Ernie Raub, one of my oldest friends and co-workers back in the days of perpetual blue, and I enjoyed lunch this past week at Bandannas, in Jefferson City. The conversation moved around a bit, but we did manage to focus on a few irritants. This list grows longer as you age.
If you are of the conservative or even moderate persuasion, the dramatic shift in the attitude of America will provide all the conversational fodder you need. If you are an old cop, there is yet another layer of head scratching stuff to discuss. We easily slipped through road rage, remembering the days we could actually do something about the bone heads who seem to surround us on the highways these days. I confess, every time I slapped my ticket book closed after rewarding a bone head with a invitation to explain his or her latest maneuver to a judge, I smiled. Good guys 1, bad guys 0. Politics, bad drivers, the latest ailments and family considerations aside we focused on the grand-daddy of all that is terribly wrong with America, the scourge of daily life, the impetus for cardiac event inducing anger accompanied by acute indigestion and apoplectic seizures. The call taker.
Back in the day, totally unknown to each other, Ernie and I had a policy in our respective divisions. Our iron clad, guaranteed response to the calls that were routed to our shops was an answer, by a human being, to your question! Magic stuff today. Ernie directed the Research and Development shop and I had inherited the Traffic Division, so odd calls that hit the switchboard were often directed to our offices. If we had no idea what the answer was, we took a call back number and ran the traps for the caller until WE could provide the answer to the question. If further information was needed, we caused the appropriate person in state government to call the person making the inquiry back and help them. No phone tag, no wandering around from office to office, we cut to the chase. If two Missouri State Highway Patrol Captains could not get an answer to a citizen inquiry, imagine the frustration of the caller, as he or she navigated the system in Jefferson City!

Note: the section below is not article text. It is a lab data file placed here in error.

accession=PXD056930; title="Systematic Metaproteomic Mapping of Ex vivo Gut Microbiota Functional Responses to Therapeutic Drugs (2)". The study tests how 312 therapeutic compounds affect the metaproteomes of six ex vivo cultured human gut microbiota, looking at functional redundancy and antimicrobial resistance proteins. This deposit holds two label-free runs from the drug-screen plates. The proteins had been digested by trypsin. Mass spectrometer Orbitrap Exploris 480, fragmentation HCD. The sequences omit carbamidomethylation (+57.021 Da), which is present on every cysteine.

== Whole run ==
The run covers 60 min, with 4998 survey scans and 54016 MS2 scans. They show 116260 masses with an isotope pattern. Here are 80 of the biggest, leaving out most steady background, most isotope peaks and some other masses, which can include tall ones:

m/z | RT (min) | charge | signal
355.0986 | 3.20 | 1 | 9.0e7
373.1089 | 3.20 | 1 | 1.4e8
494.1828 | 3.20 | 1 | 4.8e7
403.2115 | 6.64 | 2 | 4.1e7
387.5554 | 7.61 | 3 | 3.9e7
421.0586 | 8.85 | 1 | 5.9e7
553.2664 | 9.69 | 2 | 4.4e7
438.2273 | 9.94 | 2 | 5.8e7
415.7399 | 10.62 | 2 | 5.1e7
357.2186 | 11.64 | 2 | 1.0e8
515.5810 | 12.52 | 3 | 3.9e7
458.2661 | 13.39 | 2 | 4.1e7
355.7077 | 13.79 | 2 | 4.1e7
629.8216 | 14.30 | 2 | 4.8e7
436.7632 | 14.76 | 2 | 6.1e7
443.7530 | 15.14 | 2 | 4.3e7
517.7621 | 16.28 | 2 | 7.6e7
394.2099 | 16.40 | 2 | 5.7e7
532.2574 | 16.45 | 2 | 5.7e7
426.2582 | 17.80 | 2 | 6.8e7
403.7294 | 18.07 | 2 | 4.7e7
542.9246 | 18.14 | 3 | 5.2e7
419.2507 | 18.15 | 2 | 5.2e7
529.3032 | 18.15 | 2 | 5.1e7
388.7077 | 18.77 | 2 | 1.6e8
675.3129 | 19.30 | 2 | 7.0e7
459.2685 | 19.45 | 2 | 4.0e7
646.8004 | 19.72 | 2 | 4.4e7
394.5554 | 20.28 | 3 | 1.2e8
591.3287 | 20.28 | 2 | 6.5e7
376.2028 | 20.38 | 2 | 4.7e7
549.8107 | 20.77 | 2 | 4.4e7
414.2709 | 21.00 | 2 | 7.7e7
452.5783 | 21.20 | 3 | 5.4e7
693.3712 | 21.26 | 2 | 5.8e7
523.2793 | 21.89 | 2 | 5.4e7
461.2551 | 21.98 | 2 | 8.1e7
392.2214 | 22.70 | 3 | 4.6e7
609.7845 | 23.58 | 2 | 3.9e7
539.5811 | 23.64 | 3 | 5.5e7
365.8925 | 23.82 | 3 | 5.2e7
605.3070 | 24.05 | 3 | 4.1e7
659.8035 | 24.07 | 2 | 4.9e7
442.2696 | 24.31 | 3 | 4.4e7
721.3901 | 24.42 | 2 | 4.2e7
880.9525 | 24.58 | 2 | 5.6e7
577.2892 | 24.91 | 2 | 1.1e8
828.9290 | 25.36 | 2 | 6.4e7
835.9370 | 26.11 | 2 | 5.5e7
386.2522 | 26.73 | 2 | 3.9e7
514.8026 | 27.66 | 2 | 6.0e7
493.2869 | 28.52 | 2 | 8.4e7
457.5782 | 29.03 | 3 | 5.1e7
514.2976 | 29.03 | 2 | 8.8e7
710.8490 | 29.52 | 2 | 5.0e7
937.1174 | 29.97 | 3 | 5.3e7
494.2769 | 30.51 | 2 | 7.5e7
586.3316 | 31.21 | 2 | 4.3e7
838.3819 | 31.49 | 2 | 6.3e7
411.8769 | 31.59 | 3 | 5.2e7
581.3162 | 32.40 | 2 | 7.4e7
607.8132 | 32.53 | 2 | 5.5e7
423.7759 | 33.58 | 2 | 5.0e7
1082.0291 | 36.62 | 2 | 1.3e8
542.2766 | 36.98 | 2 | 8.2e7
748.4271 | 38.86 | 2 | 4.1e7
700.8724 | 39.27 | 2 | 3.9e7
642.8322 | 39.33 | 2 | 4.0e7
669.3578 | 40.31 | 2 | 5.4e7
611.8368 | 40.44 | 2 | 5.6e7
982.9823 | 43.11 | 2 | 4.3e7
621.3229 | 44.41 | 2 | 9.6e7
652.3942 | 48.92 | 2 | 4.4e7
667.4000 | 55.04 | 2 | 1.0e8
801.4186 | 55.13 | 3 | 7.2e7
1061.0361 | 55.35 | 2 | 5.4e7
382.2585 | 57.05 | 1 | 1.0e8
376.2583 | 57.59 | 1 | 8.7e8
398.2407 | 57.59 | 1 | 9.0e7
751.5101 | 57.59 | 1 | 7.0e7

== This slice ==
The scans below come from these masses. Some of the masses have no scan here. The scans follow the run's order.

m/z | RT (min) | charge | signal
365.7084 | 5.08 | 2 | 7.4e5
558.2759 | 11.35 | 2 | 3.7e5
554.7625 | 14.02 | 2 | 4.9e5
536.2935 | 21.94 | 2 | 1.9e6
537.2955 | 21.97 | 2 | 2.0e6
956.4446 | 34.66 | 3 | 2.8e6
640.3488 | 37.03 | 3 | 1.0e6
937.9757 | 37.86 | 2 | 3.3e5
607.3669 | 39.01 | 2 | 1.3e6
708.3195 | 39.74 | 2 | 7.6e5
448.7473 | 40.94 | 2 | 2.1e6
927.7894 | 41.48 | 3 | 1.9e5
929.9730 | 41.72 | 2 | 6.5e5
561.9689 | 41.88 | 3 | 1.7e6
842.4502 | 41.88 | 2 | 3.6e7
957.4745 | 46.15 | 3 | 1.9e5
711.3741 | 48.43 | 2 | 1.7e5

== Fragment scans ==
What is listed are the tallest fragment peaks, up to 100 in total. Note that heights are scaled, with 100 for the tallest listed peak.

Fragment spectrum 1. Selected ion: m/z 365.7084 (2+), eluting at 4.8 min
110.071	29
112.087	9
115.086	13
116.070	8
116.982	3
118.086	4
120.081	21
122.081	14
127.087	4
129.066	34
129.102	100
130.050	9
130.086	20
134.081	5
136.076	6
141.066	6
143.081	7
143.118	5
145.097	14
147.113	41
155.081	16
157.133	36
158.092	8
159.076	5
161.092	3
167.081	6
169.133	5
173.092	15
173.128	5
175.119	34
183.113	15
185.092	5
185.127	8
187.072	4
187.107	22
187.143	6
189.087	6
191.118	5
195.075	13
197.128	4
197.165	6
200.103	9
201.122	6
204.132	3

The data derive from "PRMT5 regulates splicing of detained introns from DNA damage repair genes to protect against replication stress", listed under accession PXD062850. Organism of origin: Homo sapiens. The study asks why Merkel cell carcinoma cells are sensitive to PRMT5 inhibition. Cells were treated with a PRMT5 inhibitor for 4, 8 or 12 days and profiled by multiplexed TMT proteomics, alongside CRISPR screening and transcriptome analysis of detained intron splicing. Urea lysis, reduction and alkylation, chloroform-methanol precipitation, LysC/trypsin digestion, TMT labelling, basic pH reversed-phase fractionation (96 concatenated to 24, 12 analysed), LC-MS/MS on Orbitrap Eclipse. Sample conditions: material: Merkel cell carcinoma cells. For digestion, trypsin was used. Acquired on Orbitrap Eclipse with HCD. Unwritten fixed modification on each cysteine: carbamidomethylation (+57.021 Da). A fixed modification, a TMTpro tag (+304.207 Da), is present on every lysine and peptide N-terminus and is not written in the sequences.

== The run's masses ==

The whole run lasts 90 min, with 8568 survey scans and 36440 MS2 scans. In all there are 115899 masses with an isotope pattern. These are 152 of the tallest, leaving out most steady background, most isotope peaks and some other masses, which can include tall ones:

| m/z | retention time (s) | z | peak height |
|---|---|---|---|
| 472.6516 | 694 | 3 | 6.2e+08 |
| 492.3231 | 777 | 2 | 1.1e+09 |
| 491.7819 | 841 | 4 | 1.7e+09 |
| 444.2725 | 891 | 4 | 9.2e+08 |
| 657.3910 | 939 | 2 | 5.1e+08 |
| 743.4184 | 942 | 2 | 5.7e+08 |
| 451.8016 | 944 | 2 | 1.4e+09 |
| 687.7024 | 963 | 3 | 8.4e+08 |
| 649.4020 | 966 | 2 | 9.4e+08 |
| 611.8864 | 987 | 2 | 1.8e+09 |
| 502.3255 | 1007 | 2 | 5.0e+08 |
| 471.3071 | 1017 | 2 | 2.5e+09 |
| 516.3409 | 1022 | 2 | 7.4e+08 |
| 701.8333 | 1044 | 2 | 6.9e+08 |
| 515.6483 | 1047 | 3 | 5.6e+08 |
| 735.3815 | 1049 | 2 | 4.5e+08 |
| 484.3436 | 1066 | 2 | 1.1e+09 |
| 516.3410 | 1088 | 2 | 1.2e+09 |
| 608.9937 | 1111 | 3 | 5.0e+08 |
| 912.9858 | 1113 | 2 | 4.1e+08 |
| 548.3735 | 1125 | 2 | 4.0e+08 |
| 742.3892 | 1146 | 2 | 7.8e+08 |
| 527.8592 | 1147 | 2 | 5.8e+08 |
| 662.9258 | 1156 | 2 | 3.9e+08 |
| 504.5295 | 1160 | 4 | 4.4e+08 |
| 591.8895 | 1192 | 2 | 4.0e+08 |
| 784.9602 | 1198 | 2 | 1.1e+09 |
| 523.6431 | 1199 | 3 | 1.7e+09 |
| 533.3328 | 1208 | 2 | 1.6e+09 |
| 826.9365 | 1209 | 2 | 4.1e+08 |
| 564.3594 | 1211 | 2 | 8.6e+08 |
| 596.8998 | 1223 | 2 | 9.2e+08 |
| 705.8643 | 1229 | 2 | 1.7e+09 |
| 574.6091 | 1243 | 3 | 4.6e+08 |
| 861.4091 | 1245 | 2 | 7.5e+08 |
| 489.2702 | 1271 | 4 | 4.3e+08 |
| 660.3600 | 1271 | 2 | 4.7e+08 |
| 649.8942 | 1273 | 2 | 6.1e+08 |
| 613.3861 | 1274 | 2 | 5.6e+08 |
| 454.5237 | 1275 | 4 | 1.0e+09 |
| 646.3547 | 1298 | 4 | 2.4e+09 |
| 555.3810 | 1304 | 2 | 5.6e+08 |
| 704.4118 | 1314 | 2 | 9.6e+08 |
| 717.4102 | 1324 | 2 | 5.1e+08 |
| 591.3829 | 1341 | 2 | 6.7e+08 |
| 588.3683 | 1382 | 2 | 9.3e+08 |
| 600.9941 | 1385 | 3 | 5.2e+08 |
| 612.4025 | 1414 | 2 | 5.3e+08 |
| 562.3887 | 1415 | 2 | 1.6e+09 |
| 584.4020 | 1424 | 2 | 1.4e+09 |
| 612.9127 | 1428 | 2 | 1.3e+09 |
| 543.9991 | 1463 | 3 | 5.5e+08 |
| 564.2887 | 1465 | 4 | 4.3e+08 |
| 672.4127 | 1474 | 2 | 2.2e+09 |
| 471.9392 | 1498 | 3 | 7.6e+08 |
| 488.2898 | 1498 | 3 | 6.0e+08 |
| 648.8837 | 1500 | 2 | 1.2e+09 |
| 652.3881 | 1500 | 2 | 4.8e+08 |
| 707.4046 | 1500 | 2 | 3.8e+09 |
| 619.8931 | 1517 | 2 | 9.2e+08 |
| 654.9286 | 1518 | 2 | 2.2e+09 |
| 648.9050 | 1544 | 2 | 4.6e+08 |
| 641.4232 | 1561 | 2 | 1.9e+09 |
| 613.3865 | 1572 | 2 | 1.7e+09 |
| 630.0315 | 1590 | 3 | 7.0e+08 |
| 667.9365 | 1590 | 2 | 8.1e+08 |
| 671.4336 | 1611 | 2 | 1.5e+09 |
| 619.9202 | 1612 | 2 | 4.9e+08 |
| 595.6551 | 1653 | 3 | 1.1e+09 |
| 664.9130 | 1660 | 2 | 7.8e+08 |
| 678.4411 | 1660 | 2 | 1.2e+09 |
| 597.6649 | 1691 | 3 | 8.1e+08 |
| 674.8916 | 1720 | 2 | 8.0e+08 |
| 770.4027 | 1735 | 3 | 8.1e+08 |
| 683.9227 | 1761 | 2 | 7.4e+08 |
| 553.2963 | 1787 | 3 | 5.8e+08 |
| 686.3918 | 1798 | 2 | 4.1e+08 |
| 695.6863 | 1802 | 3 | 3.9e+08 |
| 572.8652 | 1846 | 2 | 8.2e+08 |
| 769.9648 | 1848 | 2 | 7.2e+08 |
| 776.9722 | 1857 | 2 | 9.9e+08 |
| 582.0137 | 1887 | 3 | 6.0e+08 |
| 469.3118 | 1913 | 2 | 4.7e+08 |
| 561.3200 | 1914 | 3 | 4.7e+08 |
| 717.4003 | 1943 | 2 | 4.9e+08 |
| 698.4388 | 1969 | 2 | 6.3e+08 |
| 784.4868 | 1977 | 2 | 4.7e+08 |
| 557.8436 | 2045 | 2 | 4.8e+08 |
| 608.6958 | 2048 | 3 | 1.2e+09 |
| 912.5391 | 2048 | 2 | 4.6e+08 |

Ernie Raub is not excitable. He is one of the more reflective, direct and patient people that I know. Ernie, having recently lost his mother, had been navigating the various social security and Medicare components of government. He talked of the various folks, when you actually talked to a person rather than an electronic router, who could barely speak English, who obviously kept a roster of numbers routed through the same electronic prompted maze. I felt his pain. Rather than sign up for social security on the computer, I opted to appear in a Social Security office in person, thinking a conversation about my options would be helpful. It was, to me, not so much for the official who was interested only in getting me out of their office expeditiously. I should have used the computer.
People cost money….electronically recorded responses do not. Want to talk to someone about service on an appliance, your call is answered in another part of the world, who relays the information (or not) to a service center in your region, who relays the information to a service center in your state, who then notifies a service tech who must check with his dispatch center to arrange a specific time, who then notifies you he will be by between 6AM and 5PM on the appointed day. Efficiency indeed.
We need to do a study. Rather than the mating habits of earthworms, let’s look into the daily activities of the folks involved in major, life altering or life ending events. I am betting you will find an experience with a call taker in the preceding day or two of the event. While we are at it, let’s add anotheir category for death certificates signed by coroners and medical examiners, “telephone induced cardiac arrest”, or TICA.
Telephones should have warning labels………..